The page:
You know that feeling you get in an interview—or awkward icebreaker activity at work, at school, or elsewhere—when someone asks you to “Tell me a little about yourself”? That sense of standing at the mouth of the Grand Canyon and being asked to pick out a single rock that best exemplifies it?
I hate that feeling.
When people ask me to tell them about myself, I find it gobs easier to talk about the people, things, and pursuits I love, rather than many distinct personality traits of my own. It’s hard for me to explain “who I am” in isolation.
I don’t like to talk about myself. But I do like to talk about the things I like or dislike, and I think they say a lot about me.
That’s natural, because as God’s children, we are defined by love. It makes us who we are.
Unfortunately, we are also very deeply motivated by fear. We don’t generally talk about the things that scare us upon introducing ourselves. But our deepest fears do have an insidious way of affecting our choices and coloring our thoughts. That’s a reality we must all learn to acknowledge, no matter our vocation.
Resisting Change and Grasping for Control
If I had to pick one word to describe what it’s like to become a mother, I’d say change. And for someone like me—an introverted homebody who’s prone to worry and sentimentality—an experience dominated by change is also defined by an undercurrent of fear.
I hate change. It unsettles me. It makes it difficult to be myself. This is something I struggle with very deeply, because I know change can be good. But I like things to be smooth and low-key, and I stress easily when they aren’t.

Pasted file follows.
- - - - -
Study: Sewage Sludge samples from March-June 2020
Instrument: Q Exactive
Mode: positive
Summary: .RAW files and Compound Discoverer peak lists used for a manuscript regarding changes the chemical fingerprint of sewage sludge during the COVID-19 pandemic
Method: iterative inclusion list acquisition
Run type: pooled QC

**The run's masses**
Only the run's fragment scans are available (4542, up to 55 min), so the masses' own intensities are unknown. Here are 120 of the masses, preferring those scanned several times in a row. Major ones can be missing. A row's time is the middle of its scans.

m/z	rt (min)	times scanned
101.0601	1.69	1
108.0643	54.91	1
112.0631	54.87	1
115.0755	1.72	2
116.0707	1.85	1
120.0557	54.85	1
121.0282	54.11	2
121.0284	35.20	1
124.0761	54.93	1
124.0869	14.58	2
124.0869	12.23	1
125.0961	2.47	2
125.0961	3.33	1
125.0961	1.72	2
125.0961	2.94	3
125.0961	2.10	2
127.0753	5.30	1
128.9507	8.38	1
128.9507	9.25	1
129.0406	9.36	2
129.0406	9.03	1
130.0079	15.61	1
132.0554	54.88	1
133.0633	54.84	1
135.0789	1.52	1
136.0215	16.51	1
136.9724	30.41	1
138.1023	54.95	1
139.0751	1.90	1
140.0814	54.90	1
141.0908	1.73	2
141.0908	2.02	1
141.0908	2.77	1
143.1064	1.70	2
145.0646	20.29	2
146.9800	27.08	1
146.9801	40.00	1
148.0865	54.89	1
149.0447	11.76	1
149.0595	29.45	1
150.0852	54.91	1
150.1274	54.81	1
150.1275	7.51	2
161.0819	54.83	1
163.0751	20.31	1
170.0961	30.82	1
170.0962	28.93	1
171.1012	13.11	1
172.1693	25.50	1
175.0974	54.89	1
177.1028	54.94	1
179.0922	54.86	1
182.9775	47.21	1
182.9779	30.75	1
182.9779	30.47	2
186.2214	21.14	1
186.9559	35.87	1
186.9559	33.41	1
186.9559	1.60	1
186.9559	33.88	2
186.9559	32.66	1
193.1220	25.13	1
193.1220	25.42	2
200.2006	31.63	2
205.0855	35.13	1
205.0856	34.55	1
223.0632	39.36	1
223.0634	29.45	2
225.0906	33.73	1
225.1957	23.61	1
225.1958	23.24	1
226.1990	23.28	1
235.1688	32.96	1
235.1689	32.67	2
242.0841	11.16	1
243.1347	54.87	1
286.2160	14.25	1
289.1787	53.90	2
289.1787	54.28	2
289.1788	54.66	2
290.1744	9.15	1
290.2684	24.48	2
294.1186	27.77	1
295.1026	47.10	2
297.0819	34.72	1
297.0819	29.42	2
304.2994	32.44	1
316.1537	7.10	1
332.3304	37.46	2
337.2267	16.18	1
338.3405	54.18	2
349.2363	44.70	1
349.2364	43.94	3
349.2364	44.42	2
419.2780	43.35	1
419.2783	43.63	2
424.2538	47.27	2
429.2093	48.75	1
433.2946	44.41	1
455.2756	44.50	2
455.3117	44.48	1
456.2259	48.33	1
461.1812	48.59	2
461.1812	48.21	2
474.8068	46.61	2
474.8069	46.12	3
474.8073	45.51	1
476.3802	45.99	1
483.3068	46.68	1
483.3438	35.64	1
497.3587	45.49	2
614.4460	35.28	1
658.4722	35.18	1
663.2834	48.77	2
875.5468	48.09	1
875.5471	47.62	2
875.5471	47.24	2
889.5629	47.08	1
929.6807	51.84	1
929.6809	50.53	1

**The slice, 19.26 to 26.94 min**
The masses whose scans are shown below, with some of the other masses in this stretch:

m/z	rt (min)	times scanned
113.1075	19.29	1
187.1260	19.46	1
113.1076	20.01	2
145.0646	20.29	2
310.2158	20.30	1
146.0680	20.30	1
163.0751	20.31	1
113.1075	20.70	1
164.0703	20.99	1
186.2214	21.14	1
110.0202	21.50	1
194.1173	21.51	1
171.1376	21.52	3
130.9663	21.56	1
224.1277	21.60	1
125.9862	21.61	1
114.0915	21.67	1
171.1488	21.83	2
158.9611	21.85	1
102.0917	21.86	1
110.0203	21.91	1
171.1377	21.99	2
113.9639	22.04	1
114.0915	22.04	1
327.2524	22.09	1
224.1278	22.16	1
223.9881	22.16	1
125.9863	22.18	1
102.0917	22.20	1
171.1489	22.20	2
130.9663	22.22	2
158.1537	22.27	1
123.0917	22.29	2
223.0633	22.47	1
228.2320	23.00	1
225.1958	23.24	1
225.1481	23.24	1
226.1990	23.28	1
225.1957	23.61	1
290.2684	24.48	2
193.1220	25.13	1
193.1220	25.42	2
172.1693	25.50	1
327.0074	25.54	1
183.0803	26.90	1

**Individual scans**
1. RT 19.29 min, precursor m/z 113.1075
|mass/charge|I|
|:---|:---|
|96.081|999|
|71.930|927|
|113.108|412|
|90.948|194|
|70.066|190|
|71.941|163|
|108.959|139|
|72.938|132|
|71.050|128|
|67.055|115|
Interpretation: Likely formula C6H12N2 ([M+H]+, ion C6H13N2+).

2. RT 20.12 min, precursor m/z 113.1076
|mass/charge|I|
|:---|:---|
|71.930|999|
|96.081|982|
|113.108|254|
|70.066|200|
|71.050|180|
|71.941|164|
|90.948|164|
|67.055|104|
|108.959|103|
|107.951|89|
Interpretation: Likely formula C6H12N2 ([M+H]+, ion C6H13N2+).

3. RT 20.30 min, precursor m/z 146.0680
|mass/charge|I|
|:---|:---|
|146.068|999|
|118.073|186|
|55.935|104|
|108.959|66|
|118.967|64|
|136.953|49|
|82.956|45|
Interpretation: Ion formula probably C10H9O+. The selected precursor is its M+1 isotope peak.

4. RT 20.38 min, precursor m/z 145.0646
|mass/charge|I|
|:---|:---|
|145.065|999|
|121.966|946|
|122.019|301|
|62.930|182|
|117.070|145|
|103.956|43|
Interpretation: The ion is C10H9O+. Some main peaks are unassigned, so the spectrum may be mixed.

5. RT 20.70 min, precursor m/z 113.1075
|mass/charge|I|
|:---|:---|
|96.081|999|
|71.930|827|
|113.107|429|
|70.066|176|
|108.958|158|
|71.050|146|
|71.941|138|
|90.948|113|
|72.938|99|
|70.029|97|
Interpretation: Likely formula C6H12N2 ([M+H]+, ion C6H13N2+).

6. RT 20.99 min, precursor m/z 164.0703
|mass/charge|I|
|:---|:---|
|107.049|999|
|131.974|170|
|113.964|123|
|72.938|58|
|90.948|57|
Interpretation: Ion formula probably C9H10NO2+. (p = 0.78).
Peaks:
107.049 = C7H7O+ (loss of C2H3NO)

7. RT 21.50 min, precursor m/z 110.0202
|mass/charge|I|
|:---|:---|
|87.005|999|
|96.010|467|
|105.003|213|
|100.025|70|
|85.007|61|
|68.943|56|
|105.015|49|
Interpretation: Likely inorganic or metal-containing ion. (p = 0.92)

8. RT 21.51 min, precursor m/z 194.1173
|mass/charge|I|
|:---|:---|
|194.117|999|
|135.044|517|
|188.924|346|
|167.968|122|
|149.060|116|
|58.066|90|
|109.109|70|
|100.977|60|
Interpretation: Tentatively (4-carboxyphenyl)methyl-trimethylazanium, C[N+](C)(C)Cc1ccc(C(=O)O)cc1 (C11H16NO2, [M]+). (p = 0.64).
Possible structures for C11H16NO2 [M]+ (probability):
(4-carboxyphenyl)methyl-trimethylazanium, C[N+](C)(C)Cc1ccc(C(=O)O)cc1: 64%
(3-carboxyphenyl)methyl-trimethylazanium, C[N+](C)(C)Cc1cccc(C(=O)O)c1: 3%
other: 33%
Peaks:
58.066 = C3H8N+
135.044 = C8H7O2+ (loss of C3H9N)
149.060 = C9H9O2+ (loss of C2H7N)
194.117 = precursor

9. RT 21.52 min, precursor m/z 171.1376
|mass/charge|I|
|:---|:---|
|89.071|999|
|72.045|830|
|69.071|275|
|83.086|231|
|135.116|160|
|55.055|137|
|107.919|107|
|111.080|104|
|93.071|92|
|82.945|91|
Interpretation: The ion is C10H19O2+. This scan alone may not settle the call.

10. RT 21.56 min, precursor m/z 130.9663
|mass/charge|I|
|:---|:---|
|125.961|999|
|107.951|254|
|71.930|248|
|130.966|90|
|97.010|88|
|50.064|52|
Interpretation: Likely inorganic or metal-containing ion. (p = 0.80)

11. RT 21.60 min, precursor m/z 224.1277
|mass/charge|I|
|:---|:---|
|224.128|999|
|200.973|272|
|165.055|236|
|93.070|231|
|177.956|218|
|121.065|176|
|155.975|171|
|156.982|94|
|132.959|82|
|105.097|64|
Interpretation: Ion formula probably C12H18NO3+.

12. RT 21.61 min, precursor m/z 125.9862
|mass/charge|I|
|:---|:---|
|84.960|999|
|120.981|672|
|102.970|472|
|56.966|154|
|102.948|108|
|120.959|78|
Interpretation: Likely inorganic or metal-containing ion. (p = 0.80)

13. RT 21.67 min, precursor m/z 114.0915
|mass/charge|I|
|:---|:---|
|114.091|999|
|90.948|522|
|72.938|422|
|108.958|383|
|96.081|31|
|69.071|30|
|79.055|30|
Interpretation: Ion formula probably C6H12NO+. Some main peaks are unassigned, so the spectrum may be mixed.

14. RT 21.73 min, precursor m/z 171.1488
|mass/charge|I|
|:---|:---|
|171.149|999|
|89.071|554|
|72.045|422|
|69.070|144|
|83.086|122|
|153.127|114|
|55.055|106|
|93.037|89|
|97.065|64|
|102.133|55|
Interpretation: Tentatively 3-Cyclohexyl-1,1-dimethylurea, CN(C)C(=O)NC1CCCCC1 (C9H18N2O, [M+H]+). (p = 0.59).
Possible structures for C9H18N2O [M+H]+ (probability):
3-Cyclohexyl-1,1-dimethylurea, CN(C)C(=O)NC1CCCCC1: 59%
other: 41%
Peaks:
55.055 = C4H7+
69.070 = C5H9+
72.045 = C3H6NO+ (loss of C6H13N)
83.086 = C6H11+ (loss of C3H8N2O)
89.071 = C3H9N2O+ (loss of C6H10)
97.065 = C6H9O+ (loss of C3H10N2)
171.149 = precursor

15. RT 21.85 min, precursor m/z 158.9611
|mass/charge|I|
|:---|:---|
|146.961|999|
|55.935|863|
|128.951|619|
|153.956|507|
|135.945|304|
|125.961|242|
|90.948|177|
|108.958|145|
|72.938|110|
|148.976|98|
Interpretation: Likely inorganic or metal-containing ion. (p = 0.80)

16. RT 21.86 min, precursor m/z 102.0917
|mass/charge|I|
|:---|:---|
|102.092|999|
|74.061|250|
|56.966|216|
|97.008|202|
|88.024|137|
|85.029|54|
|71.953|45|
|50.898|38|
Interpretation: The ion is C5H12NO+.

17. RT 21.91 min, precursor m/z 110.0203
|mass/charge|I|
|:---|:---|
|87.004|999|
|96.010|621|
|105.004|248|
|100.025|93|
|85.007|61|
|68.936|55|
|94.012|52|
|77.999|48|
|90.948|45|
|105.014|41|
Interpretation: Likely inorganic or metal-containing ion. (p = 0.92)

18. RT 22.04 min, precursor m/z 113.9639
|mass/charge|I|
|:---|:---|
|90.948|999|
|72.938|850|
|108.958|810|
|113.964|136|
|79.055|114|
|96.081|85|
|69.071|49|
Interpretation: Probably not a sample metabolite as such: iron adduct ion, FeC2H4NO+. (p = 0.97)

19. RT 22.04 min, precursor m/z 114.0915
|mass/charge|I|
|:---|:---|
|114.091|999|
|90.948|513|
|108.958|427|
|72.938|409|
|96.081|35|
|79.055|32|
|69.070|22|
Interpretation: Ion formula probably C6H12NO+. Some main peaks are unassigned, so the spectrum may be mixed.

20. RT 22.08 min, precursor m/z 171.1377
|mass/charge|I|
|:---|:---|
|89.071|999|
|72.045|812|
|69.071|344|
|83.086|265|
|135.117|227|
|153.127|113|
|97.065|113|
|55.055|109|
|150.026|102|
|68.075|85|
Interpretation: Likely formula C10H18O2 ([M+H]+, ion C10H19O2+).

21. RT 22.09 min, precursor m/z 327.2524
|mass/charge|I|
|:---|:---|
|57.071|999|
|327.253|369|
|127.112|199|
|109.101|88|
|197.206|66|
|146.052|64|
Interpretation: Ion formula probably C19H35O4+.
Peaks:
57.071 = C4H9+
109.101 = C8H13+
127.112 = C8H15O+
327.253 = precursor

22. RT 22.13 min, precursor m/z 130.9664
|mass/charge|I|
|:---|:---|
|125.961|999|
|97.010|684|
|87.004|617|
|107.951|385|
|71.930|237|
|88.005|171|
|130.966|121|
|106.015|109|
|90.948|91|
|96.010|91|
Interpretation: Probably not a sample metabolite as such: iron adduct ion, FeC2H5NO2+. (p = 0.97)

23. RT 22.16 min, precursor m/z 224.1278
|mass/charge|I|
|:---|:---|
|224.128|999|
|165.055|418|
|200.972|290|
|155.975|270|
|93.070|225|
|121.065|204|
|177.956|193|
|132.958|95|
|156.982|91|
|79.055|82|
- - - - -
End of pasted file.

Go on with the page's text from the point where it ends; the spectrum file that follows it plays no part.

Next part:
I’ve never thought of myself as a control freak, but over the last year I’ve realized that this aversion to change is tied to a quiet desire to be in control of things.
I don’t know which came first—do I hate change because I need control or do I need control because I hate change?—but I do know that both of these qualities are vices for me. The truth is that we are in control of very little in this world. To think otherwise is hubris. To fear it is pointless.
The Unsettled Feeling at the Heart of Motherhood
I know that too much control and too little change wouldn’t be good for me, but it’s hard to stamp down this instinctive fear I have. Unfortunately, this weakness is not at all conducive to a joyful experience with motherhood. Whoops.
Motherhood is defined by change because every day is a transition. Our children grow so quickly, and our bodies and families and emotions change so frequently, that it’s impossible to pin down a definition of “normal” that will last for more than a very brief period before it needs rewriting.
Morning sickness becomes aches and pains. Pains become labor. Labor becomes delivery. Newborns become infants, become toddlers, become preschoolers, become kids and tweens and teens and full-blown adults.
A mother’s heart is a stormy sea. This is often a good thing—the blessings that drop in to churn these waters are full of active, bustling life and they are beautiful. But rarely does beautiful mean easy, and we moms go through a lot to bring our babies up into well-formed adults.
So whether it’s the crazy sleep schedules of an infant, the ever-changing preferences of a toddler, the hormonal mood swings of a teenager, or the far-flung independence of adult children, there is simply no time to pause and breathe and forget the chaos when you’re a mother. And there’s no time to get used to each flavor of that chaos, either, because it changes every hour.